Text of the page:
Jen: Our friend that thought of the idea for this blog, Marisa, was a vegetarian up until about a year ago. Trusting our adventurous, novelty seeking palates, she asked us to go with her and try her first roast beef ever at the recently debuted Top Round Roast Beef, a 1950’s style drive-in diner meant to evoke Arby’s and conceived by the chefs behind 800 Degrees Neapolitan Pizza and the Asian fusion, fine dining Red Medicine (both part of the Umami restaurant group). I checked out the website and was charmed by the mid-century graphics, complete with little atomic starbursts. I almost hyperventilated when I saw that they serve FROZEN CUSTARD (!!!!!!!), which, like the apple cider donuts mentioned in our littlefork post, is another food mostly unavailable in these parts.
The dining experience is fast food style with a dash of bourgeois irony—visible in the iPad register and young, fashionable diners—and minus the creepy chemical ingredients. The sandwiches came out wrapped in foil-sided paper, just like at Arby’s. We started with curly fries, which are fried in “100% beef fat,” though I was too disappointed with how thin they were (I like my fries thicker and a little soggy with oil) to notice any perceptible taste difference from typical fries done in peanut oil. Marisa and I shared a “Beef on Weck,” with “atomic horseradish, caraway & sea salt bun.” The bun was nice and soft, soaking up the au jus sauce that comes standard on all their sandwiches (6 varieties to choose from, all $6.45 and under!). The caraway seeds and sea salt added a pleasantly contrasting texture and flavor to the sandwich. The meat was fine, I think. Not bad, just not very memorable. We also ordered the gravy fries with “beef drippings and ends.” It sounded good on the menu, but it turned out to be just fries covered with a gross, gloopy brown sludge–maybe too much corn starch or roux to thicken the gravy?
After finishing my sandwich I went back up to the counter to order my frozen custard. They have an extensive menu with different toppings that you can add in to make combination sundaes, but for my first go around I wanted to taste it pure and simple. This was going to be my very first FROZEN CUSTARD experience…I had no idea what to expect…
Basically, true to form so far and falling in line with the fast food experience, the frozen custard (which was hand-scooped from the freezer like ice cream) tasted exactly like the famous soft serve from the golden arches, but denser and with more flavor. Top Round offers the fast food experience without the malignant corporate atmosphere, so we’ll be heading back to try the other sandwiches and frozen custard combos.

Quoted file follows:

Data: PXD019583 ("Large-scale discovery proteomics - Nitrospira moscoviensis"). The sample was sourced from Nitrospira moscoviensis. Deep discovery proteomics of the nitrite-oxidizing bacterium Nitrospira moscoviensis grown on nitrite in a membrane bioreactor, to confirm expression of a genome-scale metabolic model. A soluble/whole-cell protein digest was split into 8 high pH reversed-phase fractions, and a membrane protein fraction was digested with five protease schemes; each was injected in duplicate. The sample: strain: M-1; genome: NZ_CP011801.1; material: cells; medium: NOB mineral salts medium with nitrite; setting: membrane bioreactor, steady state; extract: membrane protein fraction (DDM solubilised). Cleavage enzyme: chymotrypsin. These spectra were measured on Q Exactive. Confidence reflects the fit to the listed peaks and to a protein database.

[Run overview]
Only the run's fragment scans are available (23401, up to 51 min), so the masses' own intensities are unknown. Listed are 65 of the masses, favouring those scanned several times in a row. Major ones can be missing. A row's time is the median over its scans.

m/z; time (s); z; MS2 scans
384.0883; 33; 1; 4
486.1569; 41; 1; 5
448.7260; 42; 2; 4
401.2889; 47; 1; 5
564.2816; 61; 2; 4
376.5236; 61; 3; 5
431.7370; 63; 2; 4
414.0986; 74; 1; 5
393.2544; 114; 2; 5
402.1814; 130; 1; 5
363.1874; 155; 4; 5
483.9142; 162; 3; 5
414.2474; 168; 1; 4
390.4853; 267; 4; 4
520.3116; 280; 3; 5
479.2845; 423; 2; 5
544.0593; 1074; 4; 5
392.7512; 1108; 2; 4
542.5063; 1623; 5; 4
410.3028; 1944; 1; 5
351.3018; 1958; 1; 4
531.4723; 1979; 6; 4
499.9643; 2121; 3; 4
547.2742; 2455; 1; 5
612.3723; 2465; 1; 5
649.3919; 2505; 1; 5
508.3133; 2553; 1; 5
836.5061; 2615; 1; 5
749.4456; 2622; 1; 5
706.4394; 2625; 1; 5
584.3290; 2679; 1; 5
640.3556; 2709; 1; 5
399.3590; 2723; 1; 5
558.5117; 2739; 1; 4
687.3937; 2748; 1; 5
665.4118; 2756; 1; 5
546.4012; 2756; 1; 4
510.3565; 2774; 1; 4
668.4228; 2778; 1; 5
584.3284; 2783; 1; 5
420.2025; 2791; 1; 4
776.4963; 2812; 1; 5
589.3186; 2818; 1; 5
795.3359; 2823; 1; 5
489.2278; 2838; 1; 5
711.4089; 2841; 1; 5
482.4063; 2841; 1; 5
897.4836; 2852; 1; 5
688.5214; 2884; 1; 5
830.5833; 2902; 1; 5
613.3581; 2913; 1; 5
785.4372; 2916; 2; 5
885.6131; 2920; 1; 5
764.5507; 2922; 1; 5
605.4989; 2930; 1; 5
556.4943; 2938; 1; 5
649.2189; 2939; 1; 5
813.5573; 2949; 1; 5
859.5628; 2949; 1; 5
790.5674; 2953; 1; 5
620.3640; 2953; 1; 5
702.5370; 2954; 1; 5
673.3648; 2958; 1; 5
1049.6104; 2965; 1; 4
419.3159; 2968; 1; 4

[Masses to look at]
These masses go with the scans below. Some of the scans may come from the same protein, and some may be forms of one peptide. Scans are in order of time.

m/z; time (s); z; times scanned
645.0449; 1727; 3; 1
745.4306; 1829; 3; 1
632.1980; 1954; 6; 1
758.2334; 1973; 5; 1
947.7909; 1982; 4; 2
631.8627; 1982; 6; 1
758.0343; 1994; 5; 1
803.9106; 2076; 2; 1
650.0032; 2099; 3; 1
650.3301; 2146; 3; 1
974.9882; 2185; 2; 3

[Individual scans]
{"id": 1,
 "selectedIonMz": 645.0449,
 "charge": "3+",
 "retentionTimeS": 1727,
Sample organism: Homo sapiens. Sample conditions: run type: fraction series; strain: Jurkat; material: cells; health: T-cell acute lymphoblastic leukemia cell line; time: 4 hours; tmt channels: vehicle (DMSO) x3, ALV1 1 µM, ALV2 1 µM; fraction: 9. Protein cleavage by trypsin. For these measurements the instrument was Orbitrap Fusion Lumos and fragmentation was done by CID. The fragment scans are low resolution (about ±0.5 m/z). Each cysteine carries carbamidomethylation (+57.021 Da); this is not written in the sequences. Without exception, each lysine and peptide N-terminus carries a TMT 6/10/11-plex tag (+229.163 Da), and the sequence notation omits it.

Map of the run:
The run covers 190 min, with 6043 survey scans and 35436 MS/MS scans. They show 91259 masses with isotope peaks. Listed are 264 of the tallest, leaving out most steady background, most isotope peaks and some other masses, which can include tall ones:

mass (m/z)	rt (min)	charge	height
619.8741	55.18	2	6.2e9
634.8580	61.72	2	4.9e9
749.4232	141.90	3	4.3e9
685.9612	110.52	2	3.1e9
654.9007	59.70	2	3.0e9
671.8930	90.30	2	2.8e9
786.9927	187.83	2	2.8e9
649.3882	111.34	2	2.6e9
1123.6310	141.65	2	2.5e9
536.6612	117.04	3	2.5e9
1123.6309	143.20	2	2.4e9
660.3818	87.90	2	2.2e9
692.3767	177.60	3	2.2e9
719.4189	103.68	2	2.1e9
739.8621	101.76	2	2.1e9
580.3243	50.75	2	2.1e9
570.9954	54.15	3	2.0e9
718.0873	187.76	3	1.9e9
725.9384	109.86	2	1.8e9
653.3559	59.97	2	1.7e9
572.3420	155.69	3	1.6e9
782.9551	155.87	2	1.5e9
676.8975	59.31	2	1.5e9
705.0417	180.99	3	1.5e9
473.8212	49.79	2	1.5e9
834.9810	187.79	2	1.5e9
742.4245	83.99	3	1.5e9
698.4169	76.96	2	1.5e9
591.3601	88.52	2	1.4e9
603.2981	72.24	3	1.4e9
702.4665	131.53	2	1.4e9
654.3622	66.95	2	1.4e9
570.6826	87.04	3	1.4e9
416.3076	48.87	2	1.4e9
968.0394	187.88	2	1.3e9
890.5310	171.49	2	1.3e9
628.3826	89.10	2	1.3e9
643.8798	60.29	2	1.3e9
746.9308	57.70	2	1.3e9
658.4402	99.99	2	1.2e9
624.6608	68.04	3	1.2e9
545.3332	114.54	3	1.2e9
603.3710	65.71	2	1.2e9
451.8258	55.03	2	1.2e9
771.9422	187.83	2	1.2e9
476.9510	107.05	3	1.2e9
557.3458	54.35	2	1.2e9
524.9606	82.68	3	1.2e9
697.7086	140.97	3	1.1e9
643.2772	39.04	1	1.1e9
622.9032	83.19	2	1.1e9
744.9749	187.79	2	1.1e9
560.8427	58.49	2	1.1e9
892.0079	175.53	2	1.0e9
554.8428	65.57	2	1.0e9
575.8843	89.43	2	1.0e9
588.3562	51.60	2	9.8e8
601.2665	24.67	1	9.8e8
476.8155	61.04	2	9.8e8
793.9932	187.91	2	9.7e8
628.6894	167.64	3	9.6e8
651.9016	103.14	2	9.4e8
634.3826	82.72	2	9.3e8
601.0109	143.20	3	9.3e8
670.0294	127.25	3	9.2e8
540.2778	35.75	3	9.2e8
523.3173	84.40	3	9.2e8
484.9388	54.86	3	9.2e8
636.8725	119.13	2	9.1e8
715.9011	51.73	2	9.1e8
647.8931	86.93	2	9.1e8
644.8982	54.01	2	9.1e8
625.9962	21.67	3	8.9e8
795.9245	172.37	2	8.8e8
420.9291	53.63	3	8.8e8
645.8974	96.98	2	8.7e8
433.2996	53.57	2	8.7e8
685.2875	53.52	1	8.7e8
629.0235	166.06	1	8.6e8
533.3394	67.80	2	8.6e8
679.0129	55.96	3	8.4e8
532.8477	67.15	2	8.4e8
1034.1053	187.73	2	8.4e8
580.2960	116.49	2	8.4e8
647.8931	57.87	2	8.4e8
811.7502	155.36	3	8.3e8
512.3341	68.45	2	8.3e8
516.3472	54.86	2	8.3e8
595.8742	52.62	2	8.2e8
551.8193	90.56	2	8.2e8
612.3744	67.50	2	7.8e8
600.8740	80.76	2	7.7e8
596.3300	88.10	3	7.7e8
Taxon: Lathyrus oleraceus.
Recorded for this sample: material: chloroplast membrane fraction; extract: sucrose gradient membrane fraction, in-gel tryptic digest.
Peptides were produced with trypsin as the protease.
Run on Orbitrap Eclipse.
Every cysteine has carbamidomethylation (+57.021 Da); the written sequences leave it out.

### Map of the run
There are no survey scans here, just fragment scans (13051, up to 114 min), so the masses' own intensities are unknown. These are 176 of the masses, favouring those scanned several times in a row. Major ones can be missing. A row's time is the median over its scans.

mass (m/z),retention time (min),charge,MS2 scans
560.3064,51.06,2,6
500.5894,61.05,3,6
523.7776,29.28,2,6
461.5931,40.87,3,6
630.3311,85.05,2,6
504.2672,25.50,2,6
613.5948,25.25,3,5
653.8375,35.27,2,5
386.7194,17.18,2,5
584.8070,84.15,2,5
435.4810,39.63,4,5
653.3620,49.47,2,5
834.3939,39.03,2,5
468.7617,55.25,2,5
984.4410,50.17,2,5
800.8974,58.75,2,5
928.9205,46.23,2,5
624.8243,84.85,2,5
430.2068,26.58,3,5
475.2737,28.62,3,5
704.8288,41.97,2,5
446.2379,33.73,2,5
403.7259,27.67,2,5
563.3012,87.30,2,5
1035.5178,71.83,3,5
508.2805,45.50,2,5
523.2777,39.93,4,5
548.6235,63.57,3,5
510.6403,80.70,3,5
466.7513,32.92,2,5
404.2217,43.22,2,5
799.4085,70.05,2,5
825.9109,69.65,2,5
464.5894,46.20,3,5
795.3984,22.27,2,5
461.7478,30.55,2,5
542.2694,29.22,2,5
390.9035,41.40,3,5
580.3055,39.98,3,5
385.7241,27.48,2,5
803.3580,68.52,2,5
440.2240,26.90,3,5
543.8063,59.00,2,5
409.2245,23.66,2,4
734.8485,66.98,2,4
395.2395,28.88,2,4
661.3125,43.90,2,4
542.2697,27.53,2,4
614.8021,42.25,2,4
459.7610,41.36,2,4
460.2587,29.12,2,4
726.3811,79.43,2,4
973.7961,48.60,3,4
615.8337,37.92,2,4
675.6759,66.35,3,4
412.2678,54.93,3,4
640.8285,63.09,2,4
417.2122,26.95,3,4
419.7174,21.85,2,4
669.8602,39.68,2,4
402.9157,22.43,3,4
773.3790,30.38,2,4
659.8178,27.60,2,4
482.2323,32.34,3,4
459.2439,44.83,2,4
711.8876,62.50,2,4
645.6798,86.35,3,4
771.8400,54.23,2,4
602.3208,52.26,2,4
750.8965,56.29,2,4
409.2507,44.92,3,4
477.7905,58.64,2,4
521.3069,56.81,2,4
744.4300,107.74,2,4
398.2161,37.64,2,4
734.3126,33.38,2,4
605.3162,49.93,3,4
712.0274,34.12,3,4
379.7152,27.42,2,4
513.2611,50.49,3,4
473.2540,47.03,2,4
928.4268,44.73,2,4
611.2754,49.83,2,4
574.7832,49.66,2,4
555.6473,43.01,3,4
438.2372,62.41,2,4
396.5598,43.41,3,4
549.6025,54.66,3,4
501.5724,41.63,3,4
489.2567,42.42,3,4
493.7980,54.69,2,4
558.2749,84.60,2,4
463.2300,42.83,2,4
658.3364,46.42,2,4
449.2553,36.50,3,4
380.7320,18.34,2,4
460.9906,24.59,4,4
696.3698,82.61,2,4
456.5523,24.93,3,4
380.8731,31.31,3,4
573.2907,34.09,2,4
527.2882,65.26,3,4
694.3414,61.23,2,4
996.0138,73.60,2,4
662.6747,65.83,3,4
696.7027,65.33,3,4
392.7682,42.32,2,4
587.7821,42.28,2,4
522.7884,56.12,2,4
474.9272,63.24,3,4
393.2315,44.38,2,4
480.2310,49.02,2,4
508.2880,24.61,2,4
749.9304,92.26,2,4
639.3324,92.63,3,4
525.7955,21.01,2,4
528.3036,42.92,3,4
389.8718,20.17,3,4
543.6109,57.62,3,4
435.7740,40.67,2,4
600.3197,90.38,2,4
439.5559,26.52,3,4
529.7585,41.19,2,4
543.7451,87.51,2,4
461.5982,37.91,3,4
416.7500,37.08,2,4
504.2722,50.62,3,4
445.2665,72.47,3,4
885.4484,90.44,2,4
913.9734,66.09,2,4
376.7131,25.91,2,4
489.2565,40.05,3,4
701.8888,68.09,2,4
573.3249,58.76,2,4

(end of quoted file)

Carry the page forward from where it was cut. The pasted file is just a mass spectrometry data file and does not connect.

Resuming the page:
David: I’ve always had a love for a thinly sliced roast beef sandwich served hot on a sesame bun. And until now there really was only one place to get a sandwich like that: Arby’s. When i heard the guys from 800 degrees and Red Medicine (both places worth checking out) had created an Arby’s-like sandwich shop i knew i had to give it a go.
Whenever Arby’s comes up i always get the same response questioning the source and quality of the mystery meat. I have no idea if they really do liquefy their meat and i truly don’t care. I’m happy to indulge once a year on some random road trip stop and put that gelatinous substance in my body. So I decided to judge Top Round with one goal….Is it better than Arby’s?
Driving up it felt like a fast food joint that had been there for years, as opposed to opening just the week before. It fits right in with the other late night cheap eats (mostly Mexican food) on LaBrea except with this place you don’t have to second-guess the meat. It has seating both indoor and out and you can even order outside through a separate window. The vibe is fresh and welcoming. Perfect for a family outing or a casual dinner with friends. I can’t say either is true about Arby’s. I stuck to the drive-thru and ate it by myself at home.
We browsed the menu containing six roast beef sandwiches. I was stuck between the Beef & Cheese (Homemade “Wizz,” Round Sauce, Onion Bun) and the Black & Blue (Black Pepper, Blue Cheese, Caramelized Onion, Sesame Bun). I went with the latter. The sandwich itself is good, especially the quality. The beef is sliced at precisely the right gauge. It’s pink all the way through and it’s undoubtedly fresh. The toppings were maybe a little reserved… in my opinion they could have packed more of a punch. Same feelings with the meat itself; i asked for a side of Au Jus sauce to give it an extra bit of flavor. Good sandwich, but I missed my Arby’s sauce, whatever it is.
I got a side of the Gravy fries served wet with beef drippings and ends. They were good but also tried the curly fries, which were better (but still not as good as Arby’s).
They also have one of those digital coke machines where you can choose from 127 different coke product flavors (and also opt for a float!). Arby’s has a standard 8 flavor Coke machine.
The fact that i am holding Arby’s on a pedestal may be a little bizarre. I have high regard for the fast food in the ten gallon hat. And i still do prefer their roast beef to its gourmet competitor. But its glory days are long gone with the disappearance of the 5 roast beef sandwiches for $5 and the Big Montana Sandwich from the menu. And Top Round is just getting started. So stop by and judge for yourself. That is if you even like Arby’s. Am I alone on my Arby’s loving island?